Stacy M. Brown NNPA Newswire Senior National Correspondent
Hill Harper, the well-known actor recognized for his roles in hit television shows such as “CSI: NY” and “The Good Doctor,” has declared his candidacy for Michigan’s vacant U.S. Senate seat.
Harper’s bid for the Democratic nomination sets him on a direct collision course with U.S. Rep. Elissa Slotkin.
With Harper’s entry into the race, he becomes the sixth Democratic contender vying for the seat left open by retiring Democratic Sen. Debbie Stabenow.
A four-term senator, Stabenow announced her decision not to seek re-election in 2024, adding to the significance of the battleground state’s upcoming election.
Although born in Iowa, Harper has established strong ties to Michigan. He owns a residence in Detroit and made a notable investment in the city’s business landscape by purchasing Roasting Plant Coffee in 2017.
Before pursuing an acting career, Harper attended Brown University and Harvard Law School.
His extensive acting portfolio includes a nine-season run on the CBS show “CSI: NY” and a current role on ABC’s “The Good Doctor.”
Harper’s involvement in public service extends beyond the entertainment industry. In 2012, President Barack Obama appointed Harper to his cancer panel because of his personal experience as a cancer survivor.
Harper’s background as a small-business owner, union member, and activist positions him as a unique candidate who emphasizes his status as a non-career politician.
He declared that his campaign would be “powered by the people, for the people,” hoping that this trait would give him an advantage in Congress.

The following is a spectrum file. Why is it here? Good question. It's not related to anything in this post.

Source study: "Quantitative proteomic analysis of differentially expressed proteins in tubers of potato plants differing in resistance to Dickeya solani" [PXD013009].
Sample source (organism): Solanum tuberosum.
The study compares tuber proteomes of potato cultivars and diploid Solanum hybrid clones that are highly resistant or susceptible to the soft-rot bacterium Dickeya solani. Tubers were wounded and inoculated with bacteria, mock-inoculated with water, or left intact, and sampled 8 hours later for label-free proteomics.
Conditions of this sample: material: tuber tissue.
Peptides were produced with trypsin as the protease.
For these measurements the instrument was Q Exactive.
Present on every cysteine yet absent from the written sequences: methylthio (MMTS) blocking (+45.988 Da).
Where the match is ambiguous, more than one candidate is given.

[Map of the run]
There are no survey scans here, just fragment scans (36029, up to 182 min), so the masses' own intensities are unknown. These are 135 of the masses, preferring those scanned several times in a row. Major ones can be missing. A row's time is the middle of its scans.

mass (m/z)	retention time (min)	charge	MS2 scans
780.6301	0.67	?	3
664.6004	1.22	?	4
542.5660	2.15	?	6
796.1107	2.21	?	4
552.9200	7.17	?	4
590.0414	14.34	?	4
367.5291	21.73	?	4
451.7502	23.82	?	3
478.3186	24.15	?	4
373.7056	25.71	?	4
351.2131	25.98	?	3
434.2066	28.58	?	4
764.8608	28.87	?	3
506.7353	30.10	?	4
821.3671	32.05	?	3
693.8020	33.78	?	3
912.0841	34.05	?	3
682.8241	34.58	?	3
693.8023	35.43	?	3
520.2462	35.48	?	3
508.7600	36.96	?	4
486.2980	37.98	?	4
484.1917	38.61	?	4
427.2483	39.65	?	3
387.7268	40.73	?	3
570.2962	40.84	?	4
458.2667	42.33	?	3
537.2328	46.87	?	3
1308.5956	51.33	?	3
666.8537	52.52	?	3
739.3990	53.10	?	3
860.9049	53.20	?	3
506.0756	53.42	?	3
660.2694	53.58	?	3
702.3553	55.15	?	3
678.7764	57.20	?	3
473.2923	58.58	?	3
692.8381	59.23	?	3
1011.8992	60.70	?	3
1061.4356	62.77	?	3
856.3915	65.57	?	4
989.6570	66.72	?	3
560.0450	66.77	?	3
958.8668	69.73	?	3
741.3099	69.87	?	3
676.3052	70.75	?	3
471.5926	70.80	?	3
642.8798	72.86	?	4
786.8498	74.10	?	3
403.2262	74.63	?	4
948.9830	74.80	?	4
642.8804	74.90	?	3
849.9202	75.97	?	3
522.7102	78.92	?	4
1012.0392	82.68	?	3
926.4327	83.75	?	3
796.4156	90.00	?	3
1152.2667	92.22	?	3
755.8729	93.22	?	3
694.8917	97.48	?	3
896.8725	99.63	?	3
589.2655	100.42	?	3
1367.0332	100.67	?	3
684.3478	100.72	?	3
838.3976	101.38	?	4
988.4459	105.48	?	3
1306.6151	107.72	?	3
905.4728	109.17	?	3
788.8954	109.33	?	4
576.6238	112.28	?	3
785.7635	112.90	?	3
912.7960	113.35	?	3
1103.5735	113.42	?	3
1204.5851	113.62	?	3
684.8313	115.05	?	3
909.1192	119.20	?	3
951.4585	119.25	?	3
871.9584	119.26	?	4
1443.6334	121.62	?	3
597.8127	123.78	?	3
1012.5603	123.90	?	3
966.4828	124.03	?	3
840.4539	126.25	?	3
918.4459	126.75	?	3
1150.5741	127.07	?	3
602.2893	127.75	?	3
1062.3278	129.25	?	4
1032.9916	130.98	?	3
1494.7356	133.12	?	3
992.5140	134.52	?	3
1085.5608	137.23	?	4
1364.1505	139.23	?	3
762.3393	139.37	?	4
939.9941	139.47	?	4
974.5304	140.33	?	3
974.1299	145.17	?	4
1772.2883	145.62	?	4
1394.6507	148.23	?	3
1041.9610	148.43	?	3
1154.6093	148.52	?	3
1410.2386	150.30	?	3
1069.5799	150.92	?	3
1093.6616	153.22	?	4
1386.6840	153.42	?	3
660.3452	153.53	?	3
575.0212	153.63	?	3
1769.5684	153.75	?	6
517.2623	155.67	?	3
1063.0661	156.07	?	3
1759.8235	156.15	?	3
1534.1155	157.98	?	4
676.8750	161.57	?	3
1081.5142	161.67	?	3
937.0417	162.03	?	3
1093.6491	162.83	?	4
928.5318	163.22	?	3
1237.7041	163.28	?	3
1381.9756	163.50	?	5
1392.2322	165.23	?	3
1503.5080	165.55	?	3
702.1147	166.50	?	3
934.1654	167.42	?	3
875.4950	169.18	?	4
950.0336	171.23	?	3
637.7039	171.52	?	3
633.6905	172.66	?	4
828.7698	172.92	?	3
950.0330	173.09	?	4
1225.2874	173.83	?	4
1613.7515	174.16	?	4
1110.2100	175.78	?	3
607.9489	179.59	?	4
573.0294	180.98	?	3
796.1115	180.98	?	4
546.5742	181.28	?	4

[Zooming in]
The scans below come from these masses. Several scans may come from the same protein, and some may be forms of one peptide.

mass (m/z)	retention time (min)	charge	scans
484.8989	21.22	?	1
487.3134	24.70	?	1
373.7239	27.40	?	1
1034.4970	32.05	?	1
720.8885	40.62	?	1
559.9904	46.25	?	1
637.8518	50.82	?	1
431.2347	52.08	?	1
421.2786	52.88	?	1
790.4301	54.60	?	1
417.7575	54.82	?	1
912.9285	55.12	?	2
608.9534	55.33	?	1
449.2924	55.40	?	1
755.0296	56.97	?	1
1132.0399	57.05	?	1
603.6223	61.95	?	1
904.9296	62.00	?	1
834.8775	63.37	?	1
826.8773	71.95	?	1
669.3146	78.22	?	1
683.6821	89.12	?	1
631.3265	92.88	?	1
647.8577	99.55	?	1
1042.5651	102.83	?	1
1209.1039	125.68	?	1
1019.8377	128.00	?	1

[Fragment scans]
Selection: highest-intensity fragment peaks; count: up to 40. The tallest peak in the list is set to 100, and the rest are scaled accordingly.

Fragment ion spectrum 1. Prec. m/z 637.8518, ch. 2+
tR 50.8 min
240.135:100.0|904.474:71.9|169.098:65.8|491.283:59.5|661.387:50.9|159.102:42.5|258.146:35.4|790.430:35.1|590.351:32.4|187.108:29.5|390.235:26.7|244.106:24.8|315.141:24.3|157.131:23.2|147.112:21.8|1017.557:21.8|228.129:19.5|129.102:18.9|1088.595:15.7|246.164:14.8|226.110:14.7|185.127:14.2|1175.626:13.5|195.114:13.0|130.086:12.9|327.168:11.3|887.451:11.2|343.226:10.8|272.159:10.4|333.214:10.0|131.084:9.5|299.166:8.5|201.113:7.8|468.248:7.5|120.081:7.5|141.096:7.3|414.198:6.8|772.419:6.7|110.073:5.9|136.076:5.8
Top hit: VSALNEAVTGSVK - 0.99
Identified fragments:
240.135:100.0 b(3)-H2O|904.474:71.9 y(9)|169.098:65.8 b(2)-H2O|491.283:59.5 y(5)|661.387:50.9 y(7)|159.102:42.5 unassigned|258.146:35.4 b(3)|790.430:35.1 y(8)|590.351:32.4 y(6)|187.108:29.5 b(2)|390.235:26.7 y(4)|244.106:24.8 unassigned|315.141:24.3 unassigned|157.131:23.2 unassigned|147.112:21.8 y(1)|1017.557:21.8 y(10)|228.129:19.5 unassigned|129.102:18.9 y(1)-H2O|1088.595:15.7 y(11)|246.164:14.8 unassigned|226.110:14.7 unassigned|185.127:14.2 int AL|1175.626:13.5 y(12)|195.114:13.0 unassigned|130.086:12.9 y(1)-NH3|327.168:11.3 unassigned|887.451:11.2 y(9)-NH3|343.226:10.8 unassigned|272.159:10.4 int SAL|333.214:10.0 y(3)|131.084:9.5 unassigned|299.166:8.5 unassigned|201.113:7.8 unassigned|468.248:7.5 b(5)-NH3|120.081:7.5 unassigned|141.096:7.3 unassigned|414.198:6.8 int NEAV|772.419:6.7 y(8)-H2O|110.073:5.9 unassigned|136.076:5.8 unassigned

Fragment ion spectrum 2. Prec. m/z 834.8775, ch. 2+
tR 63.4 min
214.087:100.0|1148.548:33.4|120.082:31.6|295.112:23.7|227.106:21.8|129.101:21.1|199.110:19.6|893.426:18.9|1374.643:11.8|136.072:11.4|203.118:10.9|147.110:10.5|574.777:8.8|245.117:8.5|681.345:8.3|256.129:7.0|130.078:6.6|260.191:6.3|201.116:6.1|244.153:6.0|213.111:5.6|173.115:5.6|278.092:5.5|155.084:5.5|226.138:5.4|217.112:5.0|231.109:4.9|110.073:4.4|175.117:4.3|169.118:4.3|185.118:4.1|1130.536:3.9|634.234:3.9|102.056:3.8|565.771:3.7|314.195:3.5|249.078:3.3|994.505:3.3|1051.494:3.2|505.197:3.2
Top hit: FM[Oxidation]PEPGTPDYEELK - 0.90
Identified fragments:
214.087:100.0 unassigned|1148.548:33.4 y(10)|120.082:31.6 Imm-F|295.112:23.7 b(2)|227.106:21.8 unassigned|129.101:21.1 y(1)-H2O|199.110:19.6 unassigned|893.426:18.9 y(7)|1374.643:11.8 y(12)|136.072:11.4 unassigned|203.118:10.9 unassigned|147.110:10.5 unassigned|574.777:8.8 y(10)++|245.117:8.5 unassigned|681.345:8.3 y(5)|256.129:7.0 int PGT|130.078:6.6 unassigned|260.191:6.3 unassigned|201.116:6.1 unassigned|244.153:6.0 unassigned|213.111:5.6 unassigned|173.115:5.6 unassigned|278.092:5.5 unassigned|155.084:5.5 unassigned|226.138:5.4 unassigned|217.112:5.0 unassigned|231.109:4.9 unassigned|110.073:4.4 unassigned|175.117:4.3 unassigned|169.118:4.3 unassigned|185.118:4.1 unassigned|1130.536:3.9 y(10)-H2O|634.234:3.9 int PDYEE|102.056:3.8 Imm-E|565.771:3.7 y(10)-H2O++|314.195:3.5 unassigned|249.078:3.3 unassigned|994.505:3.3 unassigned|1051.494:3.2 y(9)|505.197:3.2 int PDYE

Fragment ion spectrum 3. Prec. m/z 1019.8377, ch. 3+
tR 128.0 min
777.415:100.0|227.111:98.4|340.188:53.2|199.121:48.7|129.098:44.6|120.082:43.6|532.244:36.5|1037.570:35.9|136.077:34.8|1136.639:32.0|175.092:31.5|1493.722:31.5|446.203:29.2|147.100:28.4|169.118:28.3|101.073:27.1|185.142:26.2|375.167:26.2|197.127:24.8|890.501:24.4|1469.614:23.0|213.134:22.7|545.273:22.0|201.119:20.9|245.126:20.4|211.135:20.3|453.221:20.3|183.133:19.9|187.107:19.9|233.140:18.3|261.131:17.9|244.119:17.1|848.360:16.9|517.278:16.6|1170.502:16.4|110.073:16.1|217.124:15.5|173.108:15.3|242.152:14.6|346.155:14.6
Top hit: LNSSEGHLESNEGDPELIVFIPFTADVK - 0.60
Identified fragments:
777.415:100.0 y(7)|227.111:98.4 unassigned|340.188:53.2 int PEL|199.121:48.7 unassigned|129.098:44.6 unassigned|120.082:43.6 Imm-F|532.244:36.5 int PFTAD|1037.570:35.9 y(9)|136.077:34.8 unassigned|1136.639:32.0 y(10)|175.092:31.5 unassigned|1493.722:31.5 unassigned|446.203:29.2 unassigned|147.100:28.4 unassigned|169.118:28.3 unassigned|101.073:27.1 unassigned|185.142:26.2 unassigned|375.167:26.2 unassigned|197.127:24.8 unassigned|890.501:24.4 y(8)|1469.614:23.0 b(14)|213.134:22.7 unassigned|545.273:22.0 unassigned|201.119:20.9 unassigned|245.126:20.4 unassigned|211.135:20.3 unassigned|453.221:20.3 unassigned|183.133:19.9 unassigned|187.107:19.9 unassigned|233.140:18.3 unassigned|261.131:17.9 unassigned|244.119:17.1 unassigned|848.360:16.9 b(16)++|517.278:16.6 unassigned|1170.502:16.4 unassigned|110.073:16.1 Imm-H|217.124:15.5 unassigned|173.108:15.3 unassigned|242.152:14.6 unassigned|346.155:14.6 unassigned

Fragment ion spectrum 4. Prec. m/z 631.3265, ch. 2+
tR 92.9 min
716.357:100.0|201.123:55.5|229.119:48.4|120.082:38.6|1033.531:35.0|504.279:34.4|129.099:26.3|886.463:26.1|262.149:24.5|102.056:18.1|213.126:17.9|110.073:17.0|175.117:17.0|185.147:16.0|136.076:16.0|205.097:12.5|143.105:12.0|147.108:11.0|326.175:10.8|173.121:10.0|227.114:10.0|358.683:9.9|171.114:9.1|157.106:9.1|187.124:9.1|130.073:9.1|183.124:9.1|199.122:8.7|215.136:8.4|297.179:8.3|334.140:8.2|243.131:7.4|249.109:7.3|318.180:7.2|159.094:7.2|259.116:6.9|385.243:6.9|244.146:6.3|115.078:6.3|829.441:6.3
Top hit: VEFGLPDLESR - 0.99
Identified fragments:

In an interview with The Associated Press leading up to his announcement, Harper stressed the importance of representing the people rather than focusing on party lines.
He said he believed Michigan residents desired an independent voice in the U.S. Senate.
Harper faces the daunting challenge of catching up to Slotkin’s impressive fundraising efforts and established campaign.
Slotkin, who has garnered endorsements from fellow U.S. Rep. Haley Stevens, has raised $5.8 million in just over four months, with $3.6 million remaining unspent.
Initially, many prominent Democratic candidates considering a Senate run chose not to compete after Slotkin’s announcement in February.
However, in recent months, the field of Democratic candidates has expanded.
State Board of Education member Pamela Pugh, former Detroit State Rep. Leslie Love, businessman Nasser Beydoun, and Attorney Zack Burns have all thrown their hats into the ring.
Michigan holds significant importance for the Democratic Party, as the state represents a must-win for maintaining control of the Senate.
Democrats anticipate tough races in other battleground states like Ohio, West Virginia, Montana, Nevada, and Pennsylvania.
In the 2020 election, Republican John James narrowly lost to incumbent Democratic Sen. Gary Peters, who now serves as a U.S.
While two GOP candidates, including State Board of Education member Nikki Snyder, have declared their intentions to run, Republicans have yet to field a high-profile contender for the seat.
Notable figures like former U.S. Rep. Peter Meijer are reportedly considering bids.
Republicans have been successful in only one of Michigan’s last 15 Senate races, securing an open seat victory in 1994.